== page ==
Initially, Stranahan’s leaders looked at Gregory Street for their operation in 2011 but there wasn’t sufficient room, according to Spellman. Eventually, Black Hawk annexed land along Lake Gulch Road that was later chosen as the future home of the whiskey resort. “When they decided to build up on the hill, it became very apparent we should create the Artisans’ Point in proximity to that development. Brian Watts, a former casino manager in Black Hawk, and his son – a distiller – acquired the first spot in Artisans’ Point, naming it the Rick Thomas Distillery in honor of their father and grandfather.

Artisans’ Point will encompass 22 acres on currently vacant lots. The city owns 16 acres but is offering one-acre lots free to those desiring to join the development. Black Hawk also will waive tap fees and water system development fees; offer tax rebates on construction materials, and additional rebates on fixtures, furniture and equipment prospective distillers will need for their facilities. “That’s probably $400,000 to $500,000 in incentives,” according to the mayor.

“We will give the land to a distiller, a microbrewer, or a wine maker with city incentives,” Spellman said. “Most of the traffic going to the Tincup resort will drive right through Artisans’ Point on the way to Lake Gulch Road.”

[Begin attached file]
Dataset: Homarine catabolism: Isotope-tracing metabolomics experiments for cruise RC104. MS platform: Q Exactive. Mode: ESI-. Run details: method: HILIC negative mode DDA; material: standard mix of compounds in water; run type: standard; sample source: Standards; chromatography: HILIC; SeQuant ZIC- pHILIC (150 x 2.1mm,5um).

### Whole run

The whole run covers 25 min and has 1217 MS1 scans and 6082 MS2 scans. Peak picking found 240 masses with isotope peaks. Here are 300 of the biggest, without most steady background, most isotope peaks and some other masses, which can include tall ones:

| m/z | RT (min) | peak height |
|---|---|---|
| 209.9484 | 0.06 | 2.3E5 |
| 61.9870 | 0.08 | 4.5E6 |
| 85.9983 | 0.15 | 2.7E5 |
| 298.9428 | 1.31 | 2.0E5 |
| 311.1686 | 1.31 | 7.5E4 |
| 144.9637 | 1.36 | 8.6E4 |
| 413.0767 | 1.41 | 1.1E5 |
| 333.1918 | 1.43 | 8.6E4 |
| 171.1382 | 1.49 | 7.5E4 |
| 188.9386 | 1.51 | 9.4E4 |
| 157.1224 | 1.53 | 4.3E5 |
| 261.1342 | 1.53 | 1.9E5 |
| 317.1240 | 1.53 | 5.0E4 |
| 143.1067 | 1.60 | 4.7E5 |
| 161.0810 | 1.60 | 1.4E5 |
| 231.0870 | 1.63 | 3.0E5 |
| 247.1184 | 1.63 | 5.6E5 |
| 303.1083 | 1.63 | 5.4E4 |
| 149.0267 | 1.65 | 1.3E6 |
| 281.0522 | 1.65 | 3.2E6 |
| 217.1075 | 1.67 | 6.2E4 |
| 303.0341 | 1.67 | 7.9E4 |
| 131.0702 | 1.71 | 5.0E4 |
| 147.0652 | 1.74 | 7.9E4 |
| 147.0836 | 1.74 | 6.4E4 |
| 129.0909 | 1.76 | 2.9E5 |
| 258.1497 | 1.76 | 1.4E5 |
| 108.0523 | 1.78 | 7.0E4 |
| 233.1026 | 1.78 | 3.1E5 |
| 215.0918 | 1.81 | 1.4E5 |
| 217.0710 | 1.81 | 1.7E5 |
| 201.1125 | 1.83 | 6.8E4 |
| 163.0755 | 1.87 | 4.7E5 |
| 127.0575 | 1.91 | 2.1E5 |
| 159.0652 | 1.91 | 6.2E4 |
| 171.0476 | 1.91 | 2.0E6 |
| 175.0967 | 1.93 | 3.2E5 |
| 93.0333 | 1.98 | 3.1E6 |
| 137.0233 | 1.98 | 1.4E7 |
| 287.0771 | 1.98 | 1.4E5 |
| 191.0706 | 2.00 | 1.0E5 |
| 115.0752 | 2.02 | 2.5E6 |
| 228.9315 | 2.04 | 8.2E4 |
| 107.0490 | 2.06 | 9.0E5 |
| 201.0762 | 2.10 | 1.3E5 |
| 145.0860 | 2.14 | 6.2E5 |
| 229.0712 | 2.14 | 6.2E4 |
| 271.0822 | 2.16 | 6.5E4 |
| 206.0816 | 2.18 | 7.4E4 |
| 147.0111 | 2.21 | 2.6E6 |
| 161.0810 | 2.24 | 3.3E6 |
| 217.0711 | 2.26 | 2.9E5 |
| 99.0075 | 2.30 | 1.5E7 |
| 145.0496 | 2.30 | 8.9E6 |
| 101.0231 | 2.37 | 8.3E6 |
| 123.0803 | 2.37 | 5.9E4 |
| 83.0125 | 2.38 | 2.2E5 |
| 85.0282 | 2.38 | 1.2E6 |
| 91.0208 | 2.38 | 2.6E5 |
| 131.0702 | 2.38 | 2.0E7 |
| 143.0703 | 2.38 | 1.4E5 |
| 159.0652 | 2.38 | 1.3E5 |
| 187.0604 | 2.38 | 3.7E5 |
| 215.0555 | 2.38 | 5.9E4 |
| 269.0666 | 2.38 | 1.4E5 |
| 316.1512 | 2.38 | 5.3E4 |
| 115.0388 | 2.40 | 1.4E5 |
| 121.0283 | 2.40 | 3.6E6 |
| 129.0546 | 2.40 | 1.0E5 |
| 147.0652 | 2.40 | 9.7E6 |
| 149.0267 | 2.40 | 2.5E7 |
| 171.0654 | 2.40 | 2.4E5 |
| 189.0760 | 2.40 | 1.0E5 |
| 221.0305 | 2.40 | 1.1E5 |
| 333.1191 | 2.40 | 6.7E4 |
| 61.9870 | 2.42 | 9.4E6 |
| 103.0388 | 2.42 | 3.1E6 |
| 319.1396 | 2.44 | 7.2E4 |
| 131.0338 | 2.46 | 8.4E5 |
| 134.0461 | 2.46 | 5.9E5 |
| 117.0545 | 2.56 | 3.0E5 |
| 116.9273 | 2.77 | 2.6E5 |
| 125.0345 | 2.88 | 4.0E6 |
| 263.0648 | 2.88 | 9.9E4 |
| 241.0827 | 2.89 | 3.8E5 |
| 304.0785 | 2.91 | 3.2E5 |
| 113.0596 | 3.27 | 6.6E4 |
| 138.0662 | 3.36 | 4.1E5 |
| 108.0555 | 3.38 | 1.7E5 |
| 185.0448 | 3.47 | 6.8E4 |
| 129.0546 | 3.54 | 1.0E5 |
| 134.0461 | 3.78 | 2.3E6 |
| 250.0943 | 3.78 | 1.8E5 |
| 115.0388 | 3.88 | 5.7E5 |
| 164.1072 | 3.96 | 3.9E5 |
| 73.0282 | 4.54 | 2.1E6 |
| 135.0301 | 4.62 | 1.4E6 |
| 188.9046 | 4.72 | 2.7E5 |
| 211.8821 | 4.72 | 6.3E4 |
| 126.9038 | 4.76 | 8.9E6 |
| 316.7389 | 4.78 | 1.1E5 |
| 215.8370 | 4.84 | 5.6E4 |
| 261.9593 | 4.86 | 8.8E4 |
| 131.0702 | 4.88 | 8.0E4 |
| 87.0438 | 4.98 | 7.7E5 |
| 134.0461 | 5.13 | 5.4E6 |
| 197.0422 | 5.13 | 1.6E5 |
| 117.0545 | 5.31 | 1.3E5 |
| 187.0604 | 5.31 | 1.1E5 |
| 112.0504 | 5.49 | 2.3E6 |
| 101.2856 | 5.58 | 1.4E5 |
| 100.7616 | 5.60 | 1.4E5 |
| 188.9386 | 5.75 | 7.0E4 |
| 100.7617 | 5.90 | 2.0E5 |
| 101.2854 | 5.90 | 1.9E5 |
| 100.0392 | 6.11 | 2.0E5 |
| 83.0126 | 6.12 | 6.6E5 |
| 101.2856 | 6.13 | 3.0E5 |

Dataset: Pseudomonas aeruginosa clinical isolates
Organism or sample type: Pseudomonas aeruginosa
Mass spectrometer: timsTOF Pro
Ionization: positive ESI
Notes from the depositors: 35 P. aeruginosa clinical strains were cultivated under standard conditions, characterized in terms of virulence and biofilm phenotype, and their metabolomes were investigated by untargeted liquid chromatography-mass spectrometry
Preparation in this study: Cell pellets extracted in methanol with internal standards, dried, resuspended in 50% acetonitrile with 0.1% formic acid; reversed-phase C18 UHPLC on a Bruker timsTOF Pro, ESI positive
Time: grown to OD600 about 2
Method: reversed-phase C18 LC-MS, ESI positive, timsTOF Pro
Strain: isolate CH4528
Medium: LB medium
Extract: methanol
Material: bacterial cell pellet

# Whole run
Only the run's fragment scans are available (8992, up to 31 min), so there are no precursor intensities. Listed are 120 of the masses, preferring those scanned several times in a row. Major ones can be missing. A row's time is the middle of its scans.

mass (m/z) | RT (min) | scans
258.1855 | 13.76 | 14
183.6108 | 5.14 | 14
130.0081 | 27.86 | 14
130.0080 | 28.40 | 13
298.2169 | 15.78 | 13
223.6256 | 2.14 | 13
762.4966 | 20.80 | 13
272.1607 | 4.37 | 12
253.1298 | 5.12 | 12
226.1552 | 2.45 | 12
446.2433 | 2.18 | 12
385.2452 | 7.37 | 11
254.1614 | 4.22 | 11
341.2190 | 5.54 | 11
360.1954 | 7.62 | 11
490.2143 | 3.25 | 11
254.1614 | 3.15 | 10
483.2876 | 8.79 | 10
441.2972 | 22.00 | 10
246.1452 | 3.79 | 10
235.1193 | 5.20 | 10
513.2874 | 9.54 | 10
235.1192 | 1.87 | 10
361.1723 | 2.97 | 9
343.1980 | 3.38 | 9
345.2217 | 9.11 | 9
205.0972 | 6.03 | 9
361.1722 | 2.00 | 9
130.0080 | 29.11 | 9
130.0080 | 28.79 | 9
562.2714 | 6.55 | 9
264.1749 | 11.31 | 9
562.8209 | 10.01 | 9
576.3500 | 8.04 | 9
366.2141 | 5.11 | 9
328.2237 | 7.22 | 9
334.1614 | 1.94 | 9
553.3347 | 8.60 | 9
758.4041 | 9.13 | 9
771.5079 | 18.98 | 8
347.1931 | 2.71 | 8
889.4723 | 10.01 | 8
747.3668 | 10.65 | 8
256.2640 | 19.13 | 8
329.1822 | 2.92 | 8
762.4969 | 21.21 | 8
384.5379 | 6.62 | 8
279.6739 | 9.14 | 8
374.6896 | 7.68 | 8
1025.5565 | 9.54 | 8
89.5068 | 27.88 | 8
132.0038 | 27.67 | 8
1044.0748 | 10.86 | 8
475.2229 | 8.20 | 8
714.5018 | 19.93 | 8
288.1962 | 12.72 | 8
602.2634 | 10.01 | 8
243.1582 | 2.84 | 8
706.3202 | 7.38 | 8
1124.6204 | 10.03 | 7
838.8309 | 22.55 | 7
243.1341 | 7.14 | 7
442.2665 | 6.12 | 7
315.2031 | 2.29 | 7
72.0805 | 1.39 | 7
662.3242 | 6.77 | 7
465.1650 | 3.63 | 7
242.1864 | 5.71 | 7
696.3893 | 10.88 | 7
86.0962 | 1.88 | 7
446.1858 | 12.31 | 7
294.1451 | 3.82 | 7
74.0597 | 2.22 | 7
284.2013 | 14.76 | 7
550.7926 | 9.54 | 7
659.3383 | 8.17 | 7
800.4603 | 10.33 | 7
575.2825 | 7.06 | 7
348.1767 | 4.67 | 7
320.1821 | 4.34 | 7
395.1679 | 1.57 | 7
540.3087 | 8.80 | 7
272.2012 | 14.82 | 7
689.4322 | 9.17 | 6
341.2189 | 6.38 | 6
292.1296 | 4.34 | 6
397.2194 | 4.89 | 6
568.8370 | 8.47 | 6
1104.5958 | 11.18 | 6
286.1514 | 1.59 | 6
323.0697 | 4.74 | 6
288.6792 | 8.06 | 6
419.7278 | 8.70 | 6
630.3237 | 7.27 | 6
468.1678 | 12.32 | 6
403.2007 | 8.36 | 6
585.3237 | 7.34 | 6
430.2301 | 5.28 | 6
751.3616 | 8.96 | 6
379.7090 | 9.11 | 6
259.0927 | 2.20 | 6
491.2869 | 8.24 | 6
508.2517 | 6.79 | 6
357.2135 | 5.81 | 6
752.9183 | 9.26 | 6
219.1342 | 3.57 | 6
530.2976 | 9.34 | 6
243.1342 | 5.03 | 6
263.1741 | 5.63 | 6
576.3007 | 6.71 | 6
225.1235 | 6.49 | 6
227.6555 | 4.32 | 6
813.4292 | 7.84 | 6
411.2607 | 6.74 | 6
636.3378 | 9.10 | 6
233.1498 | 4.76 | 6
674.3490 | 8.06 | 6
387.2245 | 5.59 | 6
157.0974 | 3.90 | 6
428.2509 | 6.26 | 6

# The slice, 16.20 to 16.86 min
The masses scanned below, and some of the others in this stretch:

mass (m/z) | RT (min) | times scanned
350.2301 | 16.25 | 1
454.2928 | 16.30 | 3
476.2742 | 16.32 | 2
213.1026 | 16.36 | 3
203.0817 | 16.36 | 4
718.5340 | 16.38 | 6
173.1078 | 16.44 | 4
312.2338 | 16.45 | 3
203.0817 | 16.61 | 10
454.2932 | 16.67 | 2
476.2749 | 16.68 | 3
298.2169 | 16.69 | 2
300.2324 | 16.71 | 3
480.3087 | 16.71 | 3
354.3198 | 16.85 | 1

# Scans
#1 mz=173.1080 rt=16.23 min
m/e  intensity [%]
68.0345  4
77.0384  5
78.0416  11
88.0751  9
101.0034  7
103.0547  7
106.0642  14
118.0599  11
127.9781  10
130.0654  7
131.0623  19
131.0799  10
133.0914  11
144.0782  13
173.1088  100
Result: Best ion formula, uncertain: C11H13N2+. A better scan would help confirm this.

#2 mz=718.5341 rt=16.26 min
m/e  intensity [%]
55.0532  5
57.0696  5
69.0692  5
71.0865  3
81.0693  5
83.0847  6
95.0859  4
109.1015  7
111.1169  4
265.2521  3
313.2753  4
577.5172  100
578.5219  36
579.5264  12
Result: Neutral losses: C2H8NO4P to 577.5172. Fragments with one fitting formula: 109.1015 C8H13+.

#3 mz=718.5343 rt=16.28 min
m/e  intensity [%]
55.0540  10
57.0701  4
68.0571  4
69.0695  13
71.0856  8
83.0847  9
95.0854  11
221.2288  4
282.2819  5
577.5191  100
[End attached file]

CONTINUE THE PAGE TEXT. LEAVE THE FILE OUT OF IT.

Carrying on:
The mayor noted the word “craft” wasn’t included when the name Artisans’ Point was created. The reason: too many beverage creators and companies have used the term excessively.

“Whiskey and beer were as much a part of Black Hawk as gold and silver were. We aim to bring back that beverage history and make a little new beverage history along the way,” Spellman said.

Mayor Spellman, a fifth-generation Black Hawkite, recounts a story told to him by his grandfather, Otto O. Blake, who heard the story from his grandfather, Edward S. Blake (the mayor’s great-great-grandfather): In the early 1870s, before railroad service to Black Hawk, freight wagons delivered all goods to the mining community.

One day, five freight wagons pulled into Black Hawk; four loaded down with whiskey and one loaded with flour. When the wagons stopped on Main Street, and folks gathered to see what had arrived, Ed Blake hollered out, “What in the hell are we going to do with all that flour?”

In 1884, Edward Blake’s name appeared at the top of a petition (the petition was printed on the front page of the Weekly Register-Call) asking the Black Hawk City Council to allow saloons to be open on Sundays. The temperance movement prevailed at the time and no saloon was open legally on Sundays.

(Note: The Hawk’s Landing recreational-vehicle area, Gregory Street project, and trail system will be discussed in upcoming installments of this series.)